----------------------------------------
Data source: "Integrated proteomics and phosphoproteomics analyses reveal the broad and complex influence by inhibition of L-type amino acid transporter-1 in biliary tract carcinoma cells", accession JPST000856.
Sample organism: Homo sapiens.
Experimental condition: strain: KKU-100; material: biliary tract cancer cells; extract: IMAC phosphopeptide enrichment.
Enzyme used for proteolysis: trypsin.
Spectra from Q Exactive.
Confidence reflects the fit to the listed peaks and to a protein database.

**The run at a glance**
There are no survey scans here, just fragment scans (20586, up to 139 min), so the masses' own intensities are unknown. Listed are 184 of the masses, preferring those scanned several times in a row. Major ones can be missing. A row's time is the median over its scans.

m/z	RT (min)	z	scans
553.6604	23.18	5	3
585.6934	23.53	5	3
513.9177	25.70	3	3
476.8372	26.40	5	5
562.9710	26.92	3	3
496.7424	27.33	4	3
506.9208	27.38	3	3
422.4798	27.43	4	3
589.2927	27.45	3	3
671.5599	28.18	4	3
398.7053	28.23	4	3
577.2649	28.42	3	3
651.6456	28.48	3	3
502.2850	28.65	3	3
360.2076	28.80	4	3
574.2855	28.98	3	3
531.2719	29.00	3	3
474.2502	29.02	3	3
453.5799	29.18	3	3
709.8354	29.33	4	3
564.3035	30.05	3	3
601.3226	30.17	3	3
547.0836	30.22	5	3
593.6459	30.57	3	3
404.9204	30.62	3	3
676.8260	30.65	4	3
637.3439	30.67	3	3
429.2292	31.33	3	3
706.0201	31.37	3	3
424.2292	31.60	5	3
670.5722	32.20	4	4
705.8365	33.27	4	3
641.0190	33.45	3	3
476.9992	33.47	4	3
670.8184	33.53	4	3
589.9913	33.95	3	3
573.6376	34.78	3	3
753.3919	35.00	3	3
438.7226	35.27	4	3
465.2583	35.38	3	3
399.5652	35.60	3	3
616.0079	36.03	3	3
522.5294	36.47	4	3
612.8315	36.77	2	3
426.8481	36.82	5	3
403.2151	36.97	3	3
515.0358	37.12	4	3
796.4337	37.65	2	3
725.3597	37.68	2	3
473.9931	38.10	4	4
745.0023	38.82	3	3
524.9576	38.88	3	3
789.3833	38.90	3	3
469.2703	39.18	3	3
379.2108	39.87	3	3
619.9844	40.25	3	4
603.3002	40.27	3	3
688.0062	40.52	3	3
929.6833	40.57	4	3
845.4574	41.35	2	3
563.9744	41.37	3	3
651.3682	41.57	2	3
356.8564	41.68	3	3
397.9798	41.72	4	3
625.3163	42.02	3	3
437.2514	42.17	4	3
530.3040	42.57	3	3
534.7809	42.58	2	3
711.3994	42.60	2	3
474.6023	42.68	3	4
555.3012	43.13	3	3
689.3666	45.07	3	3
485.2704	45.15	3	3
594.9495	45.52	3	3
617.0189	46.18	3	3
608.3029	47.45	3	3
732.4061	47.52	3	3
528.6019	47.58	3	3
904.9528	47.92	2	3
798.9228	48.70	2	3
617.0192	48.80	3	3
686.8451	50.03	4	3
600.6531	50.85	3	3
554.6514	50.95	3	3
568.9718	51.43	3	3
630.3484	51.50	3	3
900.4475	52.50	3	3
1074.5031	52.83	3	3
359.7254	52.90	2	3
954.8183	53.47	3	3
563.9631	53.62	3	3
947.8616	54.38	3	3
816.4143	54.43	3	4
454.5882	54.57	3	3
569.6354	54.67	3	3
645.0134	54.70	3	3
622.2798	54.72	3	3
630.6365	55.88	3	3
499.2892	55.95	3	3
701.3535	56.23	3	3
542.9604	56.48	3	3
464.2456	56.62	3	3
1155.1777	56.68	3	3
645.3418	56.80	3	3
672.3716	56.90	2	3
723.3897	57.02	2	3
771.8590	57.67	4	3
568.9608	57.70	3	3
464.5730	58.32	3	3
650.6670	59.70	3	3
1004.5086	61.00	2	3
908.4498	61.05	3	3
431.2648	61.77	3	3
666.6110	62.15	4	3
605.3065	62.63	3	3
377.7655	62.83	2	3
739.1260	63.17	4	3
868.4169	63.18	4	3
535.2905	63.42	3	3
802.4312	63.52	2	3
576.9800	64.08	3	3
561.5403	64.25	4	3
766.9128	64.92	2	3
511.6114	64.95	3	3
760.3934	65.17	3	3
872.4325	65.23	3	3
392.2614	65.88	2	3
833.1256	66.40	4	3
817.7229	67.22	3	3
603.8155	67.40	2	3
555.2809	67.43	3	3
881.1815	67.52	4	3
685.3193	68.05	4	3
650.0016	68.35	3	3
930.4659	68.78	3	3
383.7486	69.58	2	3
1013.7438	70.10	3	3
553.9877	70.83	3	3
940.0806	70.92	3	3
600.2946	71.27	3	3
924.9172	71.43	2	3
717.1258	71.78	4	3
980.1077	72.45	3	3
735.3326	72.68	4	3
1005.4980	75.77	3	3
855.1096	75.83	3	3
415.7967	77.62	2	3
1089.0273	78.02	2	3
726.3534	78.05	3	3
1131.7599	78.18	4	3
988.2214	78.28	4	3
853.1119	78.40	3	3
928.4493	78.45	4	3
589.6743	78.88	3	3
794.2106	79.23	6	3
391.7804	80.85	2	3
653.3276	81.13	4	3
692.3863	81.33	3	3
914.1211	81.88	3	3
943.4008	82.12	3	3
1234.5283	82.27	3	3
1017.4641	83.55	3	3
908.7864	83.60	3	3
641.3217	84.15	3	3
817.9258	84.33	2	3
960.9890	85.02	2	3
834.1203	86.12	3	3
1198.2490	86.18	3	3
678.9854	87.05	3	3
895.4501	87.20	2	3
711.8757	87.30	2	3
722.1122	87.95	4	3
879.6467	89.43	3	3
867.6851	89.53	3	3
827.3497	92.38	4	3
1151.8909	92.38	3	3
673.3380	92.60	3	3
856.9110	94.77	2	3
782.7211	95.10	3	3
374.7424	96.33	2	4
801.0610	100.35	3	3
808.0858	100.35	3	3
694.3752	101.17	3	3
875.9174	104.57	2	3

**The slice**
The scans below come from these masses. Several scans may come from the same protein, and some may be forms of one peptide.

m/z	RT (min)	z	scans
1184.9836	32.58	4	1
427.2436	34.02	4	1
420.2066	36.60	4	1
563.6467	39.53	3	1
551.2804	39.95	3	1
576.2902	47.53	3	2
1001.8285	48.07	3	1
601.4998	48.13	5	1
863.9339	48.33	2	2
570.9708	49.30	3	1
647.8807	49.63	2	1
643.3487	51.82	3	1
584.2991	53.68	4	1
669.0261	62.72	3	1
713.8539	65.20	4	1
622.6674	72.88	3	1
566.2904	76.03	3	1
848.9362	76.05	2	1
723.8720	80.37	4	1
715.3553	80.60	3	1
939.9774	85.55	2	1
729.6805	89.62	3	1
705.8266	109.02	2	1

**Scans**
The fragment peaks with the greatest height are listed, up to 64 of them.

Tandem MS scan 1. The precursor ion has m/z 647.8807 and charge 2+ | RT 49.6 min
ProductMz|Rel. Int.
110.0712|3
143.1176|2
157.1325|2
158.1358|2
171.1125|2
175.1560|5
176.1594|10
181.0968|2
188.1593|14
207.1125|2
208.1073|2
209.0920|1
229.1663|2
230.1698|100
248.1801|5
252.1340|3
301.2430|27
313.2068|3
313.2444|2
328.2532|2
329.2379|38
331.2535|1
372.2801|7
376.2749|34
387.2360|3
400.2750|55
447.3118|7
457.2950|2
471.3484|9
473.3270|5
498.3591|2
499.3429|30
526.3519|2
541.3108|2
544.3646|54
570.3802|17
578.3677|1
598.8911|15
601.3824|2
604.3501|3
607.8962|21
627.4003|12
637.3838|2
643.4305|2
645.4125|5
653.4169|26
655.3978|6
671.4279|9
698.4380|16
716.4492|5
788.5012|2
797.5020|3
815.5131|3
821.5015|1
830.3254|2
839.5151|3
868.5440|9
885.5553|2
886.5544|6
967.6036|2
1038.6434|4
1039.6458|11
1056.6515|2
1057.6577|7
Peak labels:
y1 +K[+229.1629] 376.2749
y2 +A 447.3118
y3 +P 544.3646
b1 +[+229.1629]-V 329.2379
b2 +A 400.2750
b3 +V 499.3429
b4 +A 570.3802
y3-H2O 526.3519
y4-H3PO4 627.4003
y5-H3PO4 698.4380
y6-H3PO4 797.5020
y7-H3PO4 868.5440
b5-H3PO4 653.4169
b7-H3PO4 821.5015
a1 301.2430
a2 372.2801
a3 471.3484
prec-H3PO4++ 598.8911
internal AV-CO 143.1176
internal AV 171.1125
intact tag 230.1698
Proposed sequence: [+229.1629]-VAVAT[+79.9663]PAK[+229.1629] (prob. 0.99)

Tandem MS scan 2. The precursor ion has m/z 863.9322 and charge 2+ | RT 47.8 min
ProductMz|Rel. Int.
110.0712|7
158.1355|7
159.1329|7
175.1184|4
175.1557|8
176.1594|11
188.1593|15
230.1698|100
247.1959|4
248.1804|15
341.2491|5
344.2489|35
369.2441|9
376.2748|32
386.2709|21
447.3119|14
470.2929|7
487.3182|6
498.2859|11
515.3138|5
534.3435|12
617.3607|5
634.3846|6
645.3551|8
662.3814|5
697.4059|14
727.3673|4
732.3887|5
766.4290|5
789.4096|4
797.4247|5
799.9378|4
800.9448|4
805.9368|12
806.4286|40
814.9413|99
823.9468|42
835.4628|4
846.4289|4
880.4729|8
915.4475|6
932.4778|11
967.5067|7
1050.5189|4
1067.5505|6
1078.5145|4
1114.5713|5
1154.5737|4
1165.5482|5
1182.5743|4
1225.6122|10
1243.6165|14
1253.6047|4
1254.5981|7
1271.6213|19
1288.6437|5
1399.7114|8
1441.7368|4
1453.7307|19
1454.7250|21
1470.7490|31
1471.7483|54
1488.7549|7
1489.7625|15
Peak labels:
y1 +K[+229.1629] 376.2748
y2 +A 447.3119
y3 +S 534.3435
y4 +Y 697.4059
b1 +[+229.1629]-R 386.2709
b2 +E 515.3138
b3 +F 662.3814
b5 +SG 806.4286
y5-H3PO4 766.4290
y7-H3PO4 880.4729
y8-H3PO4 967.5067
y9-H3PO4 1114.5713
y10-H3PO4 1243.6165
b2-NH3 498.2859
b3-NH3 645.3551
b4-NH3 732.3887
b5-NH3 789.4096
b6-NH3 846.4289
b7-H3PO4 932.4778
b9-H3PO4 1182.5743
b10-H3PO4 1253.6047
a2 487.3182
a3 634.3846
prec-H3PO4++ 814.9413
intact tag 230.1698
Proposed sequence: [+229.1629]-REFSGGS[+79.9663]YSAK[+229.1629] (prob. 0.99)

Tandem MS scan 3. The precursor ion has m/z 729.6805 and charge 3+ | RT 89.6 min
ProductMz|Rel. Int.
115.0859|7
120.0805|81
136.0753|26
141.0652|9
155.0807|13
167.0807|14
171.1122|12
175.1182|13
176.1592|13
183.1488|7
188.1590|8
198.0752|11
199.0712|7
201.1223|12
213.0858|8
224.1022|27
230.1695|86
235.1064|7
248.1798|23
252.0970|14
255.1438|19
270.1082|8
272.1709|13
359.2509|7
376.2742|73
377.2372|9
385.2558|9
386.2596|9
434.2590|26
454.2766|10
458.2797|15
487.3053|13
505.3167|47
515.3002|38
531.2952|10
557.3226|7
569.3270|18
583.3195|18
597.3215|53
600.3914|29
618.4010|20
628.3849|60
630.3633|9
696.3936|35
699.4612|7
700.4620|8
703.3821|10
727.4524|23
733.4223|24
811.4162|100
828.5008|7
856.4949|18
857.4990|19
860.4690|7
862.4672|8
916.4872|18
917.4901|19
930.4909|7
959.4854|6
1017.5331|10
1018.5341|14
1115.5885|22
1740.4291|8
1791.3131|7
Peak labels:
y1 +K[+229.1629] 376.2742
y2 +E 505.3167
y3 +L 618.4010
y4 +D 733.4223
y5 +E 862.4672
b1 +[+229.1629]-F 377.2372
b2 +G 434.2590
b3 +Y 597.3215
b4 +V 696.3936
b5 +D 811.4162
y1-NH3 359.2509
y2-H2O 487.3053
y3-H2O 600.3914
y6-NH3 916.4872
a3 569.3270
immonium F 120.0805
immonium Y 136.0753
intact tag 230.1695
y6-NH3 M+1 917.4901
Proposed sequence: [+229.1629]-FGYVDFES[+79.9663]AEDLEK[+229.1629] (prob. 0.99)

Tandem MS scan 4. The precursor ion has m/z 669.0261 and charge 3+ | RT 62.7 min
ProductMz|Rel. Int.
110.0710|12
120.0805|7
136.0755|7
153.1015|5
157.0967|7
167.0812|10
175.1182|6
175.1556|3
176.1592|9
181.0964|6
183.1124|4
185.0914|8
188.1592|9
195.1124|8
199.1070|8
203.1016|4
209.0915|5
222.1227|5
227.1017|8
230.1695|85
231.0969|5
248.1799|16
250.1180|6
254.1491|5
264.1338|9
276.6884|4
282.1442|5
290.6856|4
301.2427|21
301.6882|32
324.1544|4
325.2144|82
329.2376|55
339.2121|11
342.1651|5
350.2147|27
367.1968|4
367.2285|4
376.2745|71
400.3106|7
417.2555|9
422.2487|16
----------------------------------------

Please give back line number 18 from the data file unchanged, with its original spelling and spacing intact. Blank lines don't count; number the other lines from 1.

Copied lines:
589.2927	27.45	3	3